Internship – To be paid or not to be paid?
Ever heard of cotton internships?* Nearly a century and a half ago colored men used to take up these international internships, mainly in US and parts of Europe. They used to work for free, just like many students would do this summer. The term used these days is different – Unpaid internship. Are unpaid internships THAT bad? The debate is still hot in the media. But before debating about whether internships should be paid or not we should try to define internships.
Internship – a job or a training?
There is a subtle line that differentiates a job or a training from an internship. A job is anything where you utilize a skill that you have already acquired. Training, as obvious from the word, is where you pick up a new skill.
An internship is trickier to define as it is something between both. Not quite there, not quite here. It involves application of a certain skill and at the same time it adds to the already existing skill set in some way or the other.
A job needs to be paid, since it is utilization of your skills and your labor should be compensated with wages. A training on the other hand helps you acquire a new skill which in turn would enable you to get higher wages and hence it feels natural that you pay for a training.
But what about an internship? Since it’s somewhere in between, do we think them being unpaid also lies somewhere in between of getting paid (as for job) or paying a fee (as for a training) and hence justified?
At Internshala, while we are yet to take a hardline stand, we strongly recommend in favor of paid internships whenever asked by employers because we believe unpaid internships are wrong for the following reasons -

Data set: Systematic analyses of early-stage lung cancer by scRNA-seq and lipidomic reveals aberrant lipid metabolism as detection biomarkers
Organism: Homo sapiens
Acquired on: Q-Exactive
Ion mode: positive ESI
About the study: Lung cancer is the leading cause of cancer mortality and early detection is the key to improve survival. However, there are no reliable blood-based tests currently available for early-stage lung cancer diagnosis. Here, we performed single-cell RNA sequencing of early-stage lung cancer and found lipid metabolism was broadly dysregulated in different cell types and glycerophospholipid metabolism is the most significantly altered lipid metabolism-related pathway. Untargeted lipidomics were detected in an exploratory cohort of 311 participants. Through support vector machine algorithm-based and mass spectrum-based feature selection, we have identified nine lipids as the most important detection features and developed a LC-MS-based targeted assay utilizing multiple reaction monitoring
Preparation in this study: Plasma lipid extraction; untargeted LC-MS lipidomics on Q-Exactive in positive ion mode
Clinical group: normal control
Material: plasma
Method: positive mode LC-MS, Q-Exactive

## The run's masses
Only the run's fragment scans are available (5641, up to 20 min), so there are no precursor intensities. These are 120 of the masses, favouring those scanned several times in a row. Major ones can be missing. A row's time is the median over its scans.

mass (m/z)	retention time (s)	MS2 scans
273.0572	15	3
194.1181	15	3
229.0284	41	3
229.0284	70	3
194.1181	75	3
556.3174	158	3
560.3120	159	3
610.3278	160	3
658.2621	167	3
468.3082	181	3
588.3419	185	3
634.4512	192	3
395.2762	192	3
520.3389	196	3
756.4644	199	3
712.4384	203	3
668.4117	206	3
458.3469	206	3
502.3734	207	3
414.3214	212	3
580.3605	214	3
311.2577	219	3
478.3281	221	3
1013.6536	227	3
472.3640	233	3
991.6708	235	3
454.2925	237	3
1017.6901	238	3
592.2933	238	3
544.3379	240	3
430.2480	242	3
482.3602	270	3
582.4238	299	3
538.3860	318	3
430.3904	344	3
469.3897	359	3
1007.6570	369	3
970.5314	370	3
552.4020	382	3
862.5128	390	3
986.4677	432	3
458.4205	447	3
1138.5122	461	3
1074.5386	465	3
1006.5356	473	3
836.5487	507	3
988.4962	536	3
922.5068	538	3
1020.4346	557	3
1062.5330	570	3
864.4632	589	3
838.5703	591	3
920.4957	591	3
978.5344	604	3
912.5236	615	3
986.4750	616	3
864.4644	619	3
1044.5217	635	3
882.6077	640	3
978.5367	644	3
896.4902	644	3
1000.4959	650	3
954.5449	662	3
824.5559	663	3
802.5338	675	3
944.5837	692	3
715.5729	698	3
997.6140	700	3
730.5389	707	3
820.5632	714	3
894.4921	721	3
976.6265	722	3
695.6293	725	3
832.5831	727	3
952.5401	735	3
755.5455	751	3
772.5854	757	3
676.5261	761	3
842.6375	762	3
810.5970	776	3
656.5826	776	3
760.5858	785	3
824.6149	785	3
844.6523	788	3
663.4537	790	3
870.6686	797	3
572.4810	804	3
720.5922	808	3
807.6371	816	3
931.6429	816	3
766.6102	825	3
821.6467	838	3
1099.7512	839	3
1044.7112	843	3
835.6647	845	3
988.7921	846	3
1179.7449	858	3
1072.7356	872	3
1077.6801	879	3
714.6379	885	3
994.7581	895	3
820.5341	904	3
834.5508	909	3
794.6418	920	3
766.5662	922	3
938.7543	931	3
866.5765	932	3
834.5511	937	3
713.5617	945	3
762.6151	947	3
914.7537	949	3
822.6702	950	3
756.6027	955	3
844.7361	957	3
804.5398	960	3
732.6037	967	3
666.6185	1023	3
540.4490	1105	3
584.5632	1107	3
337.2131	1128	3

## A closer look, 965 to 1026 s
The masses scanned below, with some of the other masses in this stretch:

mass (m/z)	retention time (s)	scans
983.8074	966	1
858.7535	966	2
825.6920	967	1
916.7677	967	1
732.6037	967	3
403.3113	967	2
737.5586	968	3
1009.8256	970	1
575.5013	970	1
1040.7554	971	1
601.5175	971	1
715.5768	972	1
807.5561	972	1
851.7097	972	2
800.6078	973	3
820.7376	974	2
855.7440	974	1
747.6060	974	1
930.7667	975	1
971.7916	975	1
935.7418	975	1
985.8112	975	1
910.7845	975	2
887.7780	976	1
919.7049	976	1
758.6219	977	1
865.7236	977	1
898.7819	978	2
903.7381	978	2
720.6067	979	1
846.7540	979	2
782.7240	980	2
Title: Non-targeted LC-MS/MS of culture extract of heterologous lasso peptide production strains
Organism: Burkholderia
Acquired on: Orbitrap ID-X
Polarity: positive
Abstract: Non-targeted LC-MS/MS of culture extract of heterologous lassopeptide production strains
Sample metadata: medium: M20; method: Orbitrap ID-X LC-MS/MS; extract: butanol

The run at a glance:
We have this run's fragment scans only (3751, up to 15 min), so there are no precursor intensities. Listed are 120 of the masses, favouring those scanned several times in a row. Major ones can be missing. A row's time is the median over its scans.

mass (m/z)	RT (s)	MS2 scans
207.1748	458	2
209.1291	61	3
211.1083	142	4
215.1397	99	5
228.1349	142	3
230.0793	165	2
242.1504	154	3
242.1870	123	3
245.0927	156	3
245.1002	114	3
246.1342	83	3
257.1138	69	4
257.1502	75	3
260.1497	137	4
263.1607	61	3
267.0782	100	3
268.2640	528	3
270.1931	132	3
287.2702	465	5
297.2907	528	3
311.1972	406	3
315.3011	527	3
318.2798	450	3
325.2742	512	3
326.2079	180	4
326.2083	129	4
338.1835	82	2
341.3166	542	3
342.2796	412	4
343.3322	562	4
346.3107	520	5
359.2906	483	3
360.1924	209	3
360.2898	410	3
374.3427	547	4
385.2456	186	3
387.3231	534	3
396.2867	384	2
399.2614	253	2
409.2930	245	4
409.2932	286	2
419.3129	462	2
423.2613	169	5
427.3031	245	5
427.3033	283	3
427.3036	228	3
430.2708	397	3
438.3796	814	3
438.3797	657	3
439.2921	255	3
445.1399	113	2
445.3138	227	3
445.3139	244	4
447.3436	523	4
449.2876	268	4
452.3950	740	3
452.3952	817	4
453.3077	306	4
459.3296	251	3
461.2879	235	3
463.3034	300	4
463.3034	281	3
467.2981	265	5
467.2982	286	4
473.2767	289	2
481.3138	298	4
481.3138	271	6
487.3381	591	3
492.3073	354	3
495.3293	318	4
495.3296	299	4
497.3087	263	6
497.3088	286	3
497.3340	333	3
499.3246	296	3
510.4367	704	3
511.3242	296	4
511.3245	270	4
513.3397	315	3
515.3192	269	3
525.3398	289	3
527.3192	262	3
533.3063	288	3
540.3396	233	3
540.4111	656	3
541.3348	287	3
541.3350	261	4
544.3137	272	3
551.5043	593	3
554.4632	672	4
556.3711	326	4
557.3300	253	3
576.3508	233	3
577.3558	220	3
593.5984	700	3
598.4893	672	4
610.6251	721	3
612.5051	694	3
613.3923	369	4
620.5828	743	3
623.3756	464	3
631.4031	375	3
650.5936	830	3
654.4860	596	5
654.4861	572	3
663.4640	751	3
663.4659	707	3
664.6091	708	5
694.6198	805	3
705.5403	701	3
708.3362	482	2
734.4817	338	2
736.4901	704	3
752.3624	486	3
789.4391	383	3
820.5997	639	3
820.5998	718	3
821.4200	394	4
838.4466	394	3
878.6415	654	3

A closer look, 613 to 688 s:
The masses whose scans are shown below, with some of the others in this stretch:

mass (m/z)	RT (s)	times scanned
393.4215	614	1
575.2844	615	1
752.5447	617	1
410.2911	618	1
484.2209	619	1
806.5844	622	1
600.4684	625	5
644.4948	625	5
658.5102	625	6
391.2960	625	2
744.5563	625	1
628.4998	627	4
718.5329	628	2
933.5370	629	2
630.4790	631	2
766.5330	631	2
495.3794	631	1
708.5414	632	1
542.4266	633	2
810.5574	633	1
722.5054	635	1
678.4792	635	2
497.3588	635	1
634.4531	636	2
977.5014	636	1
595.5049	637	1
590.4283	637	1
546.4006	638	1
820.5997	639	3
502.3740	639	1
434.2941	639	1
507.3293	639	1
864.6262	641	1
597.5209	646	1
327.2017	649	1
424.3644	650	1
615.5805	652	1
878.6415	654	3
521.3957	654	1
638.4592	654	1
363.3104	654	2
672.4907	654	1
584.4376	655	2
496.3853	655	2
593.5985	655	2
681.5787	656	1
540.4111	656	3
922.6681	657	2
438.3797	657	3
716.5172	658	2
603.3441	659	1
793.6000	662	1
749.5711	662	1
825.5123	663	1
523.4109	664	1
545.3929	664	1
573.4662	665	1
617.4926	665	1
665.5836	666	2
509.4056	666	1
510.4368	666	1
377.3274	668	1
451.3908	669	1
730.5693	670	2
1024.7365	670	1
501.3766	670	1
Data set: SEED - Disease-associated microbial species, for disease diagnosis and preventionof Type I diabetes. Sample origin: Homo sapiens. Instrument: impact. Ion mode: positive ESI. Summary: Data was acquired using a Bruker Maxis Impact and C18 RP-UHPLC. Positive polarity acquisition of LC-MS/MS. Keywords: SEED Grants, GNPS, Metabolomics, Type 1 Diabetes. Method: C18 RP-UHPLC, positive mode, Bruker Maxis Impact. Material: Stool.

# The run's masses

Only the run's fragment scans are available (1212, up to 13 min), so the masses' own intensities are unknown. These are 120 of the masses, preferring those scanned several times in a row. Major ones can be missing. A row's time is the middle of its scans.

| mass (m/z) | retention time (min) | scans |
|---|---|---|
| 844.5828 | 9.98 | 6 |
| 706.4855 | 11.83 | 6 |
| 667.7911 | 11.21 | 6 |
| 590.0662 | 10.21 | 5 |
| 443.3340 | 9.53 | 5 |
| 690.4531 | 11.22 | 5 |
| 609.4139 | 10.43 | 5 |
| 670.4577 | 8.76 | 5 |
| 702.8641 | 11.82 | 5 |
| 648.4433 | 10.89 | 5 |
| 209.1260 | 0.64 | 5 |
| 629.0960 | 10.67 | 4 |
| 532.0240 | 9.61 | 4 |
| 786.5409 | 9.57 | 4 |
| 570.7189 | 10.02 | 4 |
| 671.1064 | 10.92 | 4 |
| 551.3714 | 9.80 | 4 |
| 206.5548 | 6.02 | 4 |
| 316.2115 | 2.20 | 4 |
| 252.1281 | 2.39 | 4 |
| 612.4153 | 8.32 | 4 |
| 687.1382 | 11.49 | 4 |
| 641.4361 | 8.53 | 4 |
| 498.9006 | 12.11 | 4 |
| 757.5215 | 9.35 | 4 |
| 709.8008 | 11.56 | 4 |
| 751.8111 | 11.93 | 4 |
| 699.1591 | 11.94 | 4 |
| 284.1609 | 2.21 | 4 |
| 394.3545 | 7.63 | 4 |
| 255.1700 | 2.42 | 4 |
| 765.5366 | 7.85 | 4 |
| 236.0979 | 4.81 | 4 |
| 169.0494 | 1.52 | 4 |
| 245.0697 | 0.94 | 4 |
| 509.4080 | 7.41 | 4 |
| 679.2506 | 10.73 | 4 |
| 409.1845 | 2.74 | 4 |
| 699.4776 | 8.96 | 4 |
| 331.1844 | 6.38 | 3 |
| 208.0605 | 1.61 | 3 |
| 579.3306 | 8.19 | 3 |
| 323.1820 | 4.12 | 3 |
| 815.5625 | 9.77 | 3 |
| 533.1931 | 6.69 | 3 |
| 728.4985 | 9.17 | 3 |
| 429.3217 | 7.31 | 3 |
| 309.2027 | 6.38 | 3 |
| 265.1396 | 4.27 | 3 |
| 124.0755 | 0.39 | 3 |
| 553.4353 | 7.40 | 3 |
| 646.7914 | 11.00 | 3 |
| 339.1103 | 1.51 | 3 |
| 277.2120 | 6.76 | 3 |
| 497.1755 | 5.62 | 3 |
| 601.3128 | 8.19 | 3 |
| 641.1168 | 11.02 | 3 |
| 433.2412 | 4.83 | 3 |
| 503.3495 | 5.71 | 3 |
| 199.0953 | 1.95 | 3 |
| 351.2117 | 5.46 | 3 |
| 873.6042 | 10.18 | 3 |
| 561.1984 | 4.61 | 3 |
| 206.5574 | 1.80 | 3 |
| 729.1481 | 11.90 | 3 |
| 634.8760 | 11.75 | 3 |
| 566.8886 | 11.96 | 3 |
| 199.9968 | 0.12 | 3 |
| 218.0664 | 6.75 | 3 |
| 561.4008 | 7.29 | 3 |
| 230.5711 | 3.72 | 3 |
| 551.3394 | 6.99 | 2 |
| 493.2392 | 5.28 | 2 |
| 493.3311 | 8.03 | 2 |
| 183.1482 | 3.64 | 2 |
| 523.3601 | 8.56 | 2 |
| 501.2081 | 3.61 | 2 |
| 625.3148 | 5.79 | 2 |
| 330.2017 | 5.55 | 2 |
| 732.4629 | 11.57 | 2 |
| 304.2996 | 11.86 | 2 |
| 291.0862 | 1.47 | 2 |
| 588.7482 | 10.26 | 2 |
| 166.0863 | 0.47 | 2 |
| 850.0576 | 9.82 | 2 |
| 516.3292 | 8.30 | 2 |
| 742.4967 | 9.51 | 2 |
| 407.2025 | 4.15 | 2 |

- Unpaid internships create a non level playing field for students – Unpaid internships are exclusionary in nature. Since ‘experience’ (an often argued reward of an unpaid internship) does not pay for immediate rent and food bills, an unpaid internship becomes a luxury which those with access to financial resources can afford and may deny a poor yet a bright student an equal shot at the opportunity. This essentially is in conflict with the ideal of a merit based society and promotes a reservation of a different kind; in favor of economically stronger sections.
- An unpaid internship discounts too much for experience and adds too little for value creation for the company
In defense of unpaid internships, one major argument is that they provide experience and that experience helps you land an awesome job lateron. If that is the case, why stop just at internships and not extend the argument to a first job, or 2nd job and so on? Deep down are organizations not just taking advantage of vulnerable position a student finds himself in absence of a well defined regulation on internships in India?
Agreed, an internship is different than a first job in many ways (longer tenure, higher output etc.) and companies do invest in mentoring and guiding the interns. But at the end of the day, companies hire interns purely for business reasons and not as a favor to students (as often it is made to sound) and that tangible contribution to the bottom line should be rewarded in tangible ways.
Average stipends in India for paid internship would range about ~5,000/- per month while average first job salaries about ~25,000/- per month (anecdotal). The non-monetory benefit (a.k.a ‘experience’) that the intern gains are compensated by the difference in the salary of an intern and a regular employee. Hence argument is not that interns should be paid exorbitant sums but that their work should be acknowledged duly.
- An internship is more likely to be meaningful when both the parties have skin in the game
Paying your interns would make both the parties more responsible and committed. The employer would no longer be indifferent to what the intern does and in return the intern would feel obliged and incentivised to work. Hence paid internships are a win-win situation for both the employer and the intern.